Week 29. September 28. Hazard Canyon was the quintessential secret surf spot on the Central Coast for decades. It was fiercely defended, protected, and monitored by local surfers. There was a time that if you were not a local and parked your car at the secret entrance, chances were you’d return to a custom “no tresspassing sign” opaquely displayed as a thick covering of surf wax over every window of your car. You could expect a fist in the water or someone paddling over your feet in the line up. Name calling and stink eye were the least of your worries.
I don’t know when the spot was officially outed but I’ve seen it mentioned in Surfer Magazine and in at least one surf movie. A quick google search comes up with pages of links. An official parking spot was added by the MdO park (tho down the road from the traditional entrance), making it an easy place to get to for a day on the beach or in the water.
No matter where you park or your local/non-local status, it still requires a long walk in through a eucalyptus stand and thick sand.
All that said, I was surprised none-the-less by how many people were on the beach.
Growing up here, this was always a special place for me because it was a secret, special beach that not that many people knew about or went to.
My friends and I would come down for long walks with our families or for impromptu bonfires (can’t get away with that anymore) or just to sit and watch the surfers.
Steve and I sat on rock outcroppings for a while, people watching, bird watching. We took a walk looking at rocks, shells, feathers, birds. Getting our feet wet. It was blazing hot, a beautiful day. Quintessential Indian Summer Central Coast perfection.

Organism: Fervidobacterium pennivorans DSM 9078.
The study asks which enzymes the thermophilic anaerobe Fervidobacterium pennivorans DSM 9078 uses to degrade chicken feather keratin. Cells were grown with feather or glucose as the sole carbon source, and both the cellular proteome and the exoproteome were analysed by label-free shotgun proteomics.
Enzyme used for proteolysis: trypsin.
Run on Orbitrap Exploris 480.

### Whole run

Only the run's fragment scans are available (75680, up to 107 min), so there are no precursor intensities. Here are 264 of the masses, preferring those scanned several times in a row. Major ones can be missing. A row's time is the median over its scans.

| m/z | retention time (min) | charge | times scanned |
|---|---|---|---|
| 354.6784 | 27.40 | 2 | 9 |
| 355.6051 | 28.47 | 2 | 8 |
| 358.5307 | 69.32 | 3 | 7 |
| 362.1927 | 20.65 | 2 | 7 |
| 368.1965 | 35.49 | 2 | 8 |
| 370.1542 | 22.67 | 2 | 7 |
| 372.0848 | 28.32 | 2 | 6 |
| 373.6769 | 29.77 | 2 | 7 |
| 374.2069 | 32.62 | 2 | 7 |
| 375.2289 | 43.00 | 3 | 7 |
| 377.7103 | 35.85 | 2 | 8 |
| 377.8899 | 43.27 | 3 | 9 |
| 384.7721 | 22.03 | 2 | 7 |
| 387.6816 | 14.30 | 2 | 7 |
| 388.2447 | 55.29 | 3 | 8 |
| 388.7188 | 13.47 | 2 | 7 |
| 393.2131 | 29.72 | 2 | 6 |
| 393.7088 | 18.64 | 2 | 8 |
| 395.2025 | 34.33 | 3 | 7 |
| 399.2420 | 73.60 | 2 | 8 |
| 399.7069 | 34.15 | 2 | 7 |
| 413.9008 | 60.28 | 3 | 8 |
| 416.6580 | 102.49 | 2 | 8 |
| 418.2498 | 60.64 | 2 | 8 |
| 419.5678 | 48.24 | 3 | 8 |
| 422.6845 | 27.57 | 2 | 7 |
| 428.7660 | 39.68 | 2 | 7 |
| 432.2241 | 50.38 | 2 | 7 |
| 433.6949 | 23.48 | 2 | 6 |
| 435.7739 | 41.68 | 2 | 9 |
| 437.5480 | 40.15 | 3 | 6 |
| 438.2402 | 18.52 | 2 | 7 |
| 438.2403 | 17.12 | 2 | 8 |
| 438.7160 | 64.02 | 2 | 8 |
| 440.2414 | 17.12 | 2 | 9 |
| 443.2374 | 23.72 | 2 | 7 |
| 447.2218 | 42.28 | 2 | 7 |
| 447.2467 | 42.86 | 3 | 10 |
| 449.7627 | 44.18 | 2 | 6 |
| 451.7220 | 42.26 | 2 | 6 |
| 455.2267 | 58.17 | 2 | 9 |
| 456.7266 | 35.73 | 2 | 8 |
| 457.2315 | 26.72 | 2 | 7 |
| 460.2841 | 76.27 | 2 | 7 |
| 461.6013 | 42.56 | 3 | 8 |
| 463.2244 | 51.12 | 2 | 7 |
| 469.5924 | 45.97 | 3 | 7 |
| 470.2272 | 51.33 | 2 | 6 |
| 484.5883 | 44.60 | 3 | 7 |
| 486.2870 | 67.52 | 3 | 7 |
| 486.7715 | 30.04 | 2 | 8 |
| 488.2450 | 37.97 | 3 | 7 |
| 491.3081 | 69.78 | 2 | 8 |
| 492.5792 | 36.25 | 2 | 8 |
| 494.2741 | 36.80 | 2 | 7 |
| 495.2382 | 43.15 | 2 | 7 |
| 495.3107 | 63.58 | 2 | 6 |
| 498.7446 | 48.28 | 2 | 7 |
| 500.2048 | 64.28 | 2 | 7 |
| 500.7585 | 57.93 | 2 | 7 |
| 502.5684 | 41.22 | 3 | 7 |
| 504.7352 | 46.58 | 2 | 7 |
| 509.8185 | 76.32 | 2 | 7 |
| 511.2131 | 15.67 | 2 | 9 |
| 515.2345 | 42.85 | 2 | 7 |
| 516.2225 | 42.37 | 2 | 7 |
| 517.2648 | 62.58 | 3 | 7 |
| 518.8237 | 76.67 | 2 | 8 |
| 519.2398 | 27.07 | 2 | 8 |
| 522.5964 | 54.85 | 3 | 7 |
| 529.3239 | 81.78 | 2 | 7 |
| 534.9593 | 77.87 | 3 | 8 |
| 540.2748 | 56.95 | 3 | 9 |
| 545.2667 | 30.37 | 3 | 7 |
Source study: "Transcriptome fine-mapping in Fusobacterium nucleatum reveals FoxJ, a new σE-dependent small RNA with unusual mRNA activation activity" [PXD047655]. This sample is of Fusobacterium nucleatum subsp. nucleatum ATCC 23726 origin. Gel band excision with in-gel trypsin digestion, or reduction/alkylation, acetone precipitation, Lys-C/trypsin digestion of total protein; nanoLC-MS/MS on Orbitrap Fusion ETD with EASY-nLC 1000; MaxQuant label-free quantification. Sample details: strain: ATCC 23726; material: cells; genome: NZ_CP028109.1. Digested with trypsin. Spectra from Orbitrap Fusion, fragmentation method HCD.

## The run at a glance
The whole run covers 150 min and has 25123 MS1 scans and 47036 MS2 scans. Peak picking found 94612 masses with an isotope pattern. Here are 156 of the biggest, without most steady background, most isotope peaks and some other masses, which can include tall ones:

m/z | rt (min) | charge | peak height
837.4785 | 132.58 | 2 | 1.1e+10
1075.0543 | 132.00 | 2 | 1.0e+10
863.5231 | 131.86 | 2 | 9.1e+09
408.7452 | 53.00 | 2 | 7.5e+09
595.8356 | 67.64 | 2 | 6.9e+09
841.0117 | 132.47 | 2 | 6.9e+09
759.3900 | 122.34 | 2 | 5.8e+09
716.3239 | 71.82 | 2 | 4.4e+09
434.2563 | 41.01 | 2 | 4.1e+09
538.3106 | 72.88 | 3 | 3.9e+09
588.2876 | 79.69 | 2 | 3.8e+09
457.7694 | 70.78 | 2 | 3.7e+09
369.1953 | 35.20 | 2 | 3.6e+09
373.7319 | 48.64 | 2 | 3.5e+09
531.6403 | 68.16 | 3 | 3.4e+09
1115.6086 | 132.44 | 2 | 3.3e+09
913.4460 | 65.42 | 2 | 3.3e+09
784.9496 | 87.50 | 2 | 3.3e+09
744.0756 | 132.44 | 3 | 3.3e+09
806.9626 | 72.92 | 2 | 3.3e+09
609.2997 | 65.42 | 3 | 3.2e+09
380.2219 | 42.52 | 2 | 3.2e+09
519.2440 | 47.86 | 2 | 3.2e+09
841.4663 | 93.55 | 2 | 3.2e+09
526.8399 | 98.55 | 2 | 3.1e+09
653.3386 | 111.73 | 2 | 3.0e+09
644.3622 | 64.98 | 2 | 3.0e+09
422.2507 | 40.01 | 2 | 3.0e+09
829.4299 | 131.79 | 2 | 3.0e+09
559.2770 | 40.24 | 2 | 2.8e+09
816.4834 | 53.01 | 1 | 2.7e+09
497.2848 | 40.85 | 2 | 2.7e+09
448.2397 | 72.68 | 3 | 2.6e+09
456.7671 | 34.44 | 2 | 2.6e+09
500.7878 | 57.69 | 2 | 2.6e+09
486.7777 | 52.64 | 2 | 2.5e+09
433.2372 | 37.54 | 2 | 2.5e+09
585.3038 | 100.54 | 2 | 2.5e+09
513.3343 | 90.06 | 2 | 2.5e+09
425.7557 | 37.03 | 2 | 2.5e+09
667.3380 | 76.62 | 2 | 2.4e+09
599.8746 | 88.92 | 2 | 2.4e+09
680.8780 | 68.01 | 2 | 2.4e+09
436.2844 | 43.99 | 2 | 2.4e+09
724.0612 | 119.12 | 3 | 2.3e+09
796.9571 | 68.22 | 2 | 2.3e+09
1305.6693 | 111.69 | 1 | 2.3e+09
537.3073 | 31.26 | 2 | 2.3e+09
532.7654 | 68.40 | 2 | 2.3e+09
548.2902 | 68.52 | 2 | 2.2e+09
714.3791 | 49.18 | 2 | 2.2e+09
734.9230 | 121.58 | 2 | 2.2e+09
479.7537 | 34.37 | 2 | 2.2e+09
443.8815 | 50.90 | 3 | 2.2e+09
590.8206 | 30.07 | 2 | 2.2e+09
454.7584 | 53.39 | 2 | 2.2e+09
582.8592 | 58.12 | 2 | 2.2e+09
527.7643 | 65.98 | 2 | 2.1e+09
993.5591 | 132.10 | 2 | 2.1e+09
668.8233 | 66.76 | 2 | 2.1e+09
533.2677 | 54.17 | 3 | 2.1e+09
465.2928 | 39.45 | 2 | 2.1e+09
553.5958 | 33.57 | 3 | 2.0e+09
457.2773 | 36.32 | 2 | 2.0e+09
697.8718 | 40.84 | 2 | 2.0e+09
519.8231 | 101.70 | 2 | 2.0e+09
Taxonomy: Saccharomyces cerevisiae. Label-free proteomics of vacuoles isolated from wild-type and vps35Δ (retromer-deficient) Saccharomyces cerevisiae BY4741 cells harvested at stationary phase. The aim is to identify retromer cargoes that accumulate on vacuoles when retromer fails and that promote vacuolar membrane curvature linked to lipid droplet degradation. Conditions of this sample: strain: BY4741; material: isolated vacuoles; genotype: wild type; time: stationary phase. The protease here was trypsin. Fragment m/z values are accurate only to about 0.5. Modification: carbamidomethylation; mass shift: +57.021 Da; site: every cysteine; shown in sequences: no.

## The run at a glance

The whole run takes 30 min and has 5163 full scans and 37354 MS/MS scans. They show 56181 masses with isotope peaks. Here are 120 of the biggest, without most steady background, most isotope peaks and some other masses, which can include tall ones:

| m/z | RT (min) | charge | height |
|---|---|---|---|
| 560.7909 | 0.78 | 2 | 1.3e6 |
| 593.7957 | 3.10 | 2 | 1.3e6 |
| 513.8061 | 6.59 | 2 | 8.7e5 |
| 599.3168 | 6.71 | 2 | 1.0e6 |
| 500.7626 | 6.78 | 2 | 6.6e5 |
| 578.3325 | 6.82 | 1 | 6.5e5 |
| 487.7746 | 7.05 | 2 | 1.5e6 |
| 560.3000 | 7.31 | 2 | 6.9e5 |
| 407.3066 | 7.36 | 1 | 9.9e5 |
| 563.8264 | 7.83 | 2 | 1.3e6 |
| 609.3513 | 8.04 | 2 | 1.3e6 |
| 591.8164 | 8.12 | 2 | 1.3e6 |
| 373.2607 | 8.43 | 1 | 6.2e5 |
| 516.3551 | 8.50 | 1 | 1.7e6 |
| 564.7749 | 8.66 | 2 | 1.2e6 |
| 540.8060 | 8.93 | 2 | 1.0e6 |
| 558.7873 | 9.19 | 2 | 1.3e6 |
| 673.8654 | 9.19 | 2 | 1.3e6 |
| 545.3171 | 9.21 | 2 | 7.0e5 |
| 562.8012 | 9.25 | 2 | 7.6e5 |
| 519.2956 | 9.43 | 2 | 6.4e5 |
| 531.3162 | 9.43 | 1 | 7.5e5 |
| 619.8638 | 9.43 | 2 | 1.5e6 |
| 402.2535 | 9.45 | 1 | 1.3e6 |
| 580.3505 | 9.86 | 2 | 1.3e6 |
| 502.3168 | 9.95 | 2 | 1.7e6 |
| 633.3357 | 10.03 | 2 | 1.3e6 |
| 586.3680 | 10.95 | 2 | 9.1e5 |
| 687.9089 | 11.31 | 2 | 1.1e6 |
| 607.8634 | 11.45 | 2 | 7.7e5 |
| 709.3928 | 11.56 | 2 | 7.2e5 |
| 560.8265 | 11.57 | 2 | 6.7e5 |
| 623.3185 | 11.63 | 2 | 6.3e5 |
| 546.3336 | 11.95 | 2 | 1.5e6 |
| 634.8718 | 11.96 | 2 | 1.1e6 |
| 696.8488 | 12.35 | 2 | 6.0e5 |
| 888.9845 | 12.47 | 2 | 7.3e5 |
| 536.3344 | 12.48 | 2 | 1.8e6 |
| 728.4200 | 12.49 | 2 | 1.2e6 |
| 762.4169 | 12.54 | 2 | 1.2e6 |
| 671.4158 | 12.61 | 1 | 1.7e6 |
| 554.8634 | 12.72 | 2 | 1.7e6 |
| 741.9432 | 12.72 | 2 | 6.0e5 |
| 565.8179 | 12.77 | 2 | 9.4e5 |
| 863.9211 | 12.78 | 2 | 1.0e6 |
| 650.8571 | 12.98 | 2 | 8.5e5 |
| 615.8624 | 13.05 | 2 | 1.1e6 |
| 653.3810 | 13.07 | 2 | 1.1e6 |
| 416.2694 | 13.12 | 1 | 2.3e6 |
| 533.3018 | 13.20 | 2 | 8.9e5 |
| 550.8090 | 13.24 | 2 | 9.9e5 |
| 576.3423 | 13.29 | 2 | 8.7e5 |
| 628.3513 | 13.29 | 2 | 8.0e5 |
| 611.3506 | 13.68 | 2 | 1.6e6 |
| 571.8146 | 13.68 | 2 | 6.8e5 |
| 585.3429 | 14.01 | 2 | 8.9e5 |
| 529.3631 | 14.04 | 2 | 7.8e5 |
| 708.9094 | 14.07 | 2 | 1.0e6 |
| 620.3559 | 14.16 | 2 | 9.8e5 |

(Surfer coming in, walking towards his friends)
(The huge sand dune cliffs. I think they are beautiful.)
(So much kelp! Nice view to the rock.)
(The little guys are snowy plovers. Because they build their nests right on top of the sand and because the state of California staunchly protects them, the snowy plovers dictate when people can go through the dunes and what parts of the beach are open.)
(Long-billed curlews, my favorite shore bird.)
(I don’t know that much about gulls. They seem to be ubiquitous, but when you start paying attention you begin to realize they are different types of gulls. You begin to wonder if certain gulls show up during certain seasons. You begin to wonder if juveniles look different from adults. You vow to check the bird book when you get home. You invariably forget.)
(That said, I think these are Heermans.)
(Getting into the water lets you get the best to-the-rock perspective.)
(Running down these dunes. I loved doing this when I was a teen.)
Secret or not, Hazards is still one of my favorite beaches and it still feels like a treat when I get to go. Sunny and hot, like it was on this day, or socked-in-fog, it doesn’t matter. It’s a long stretch of secluded beach. It’s California. It’s a great way to spend a day.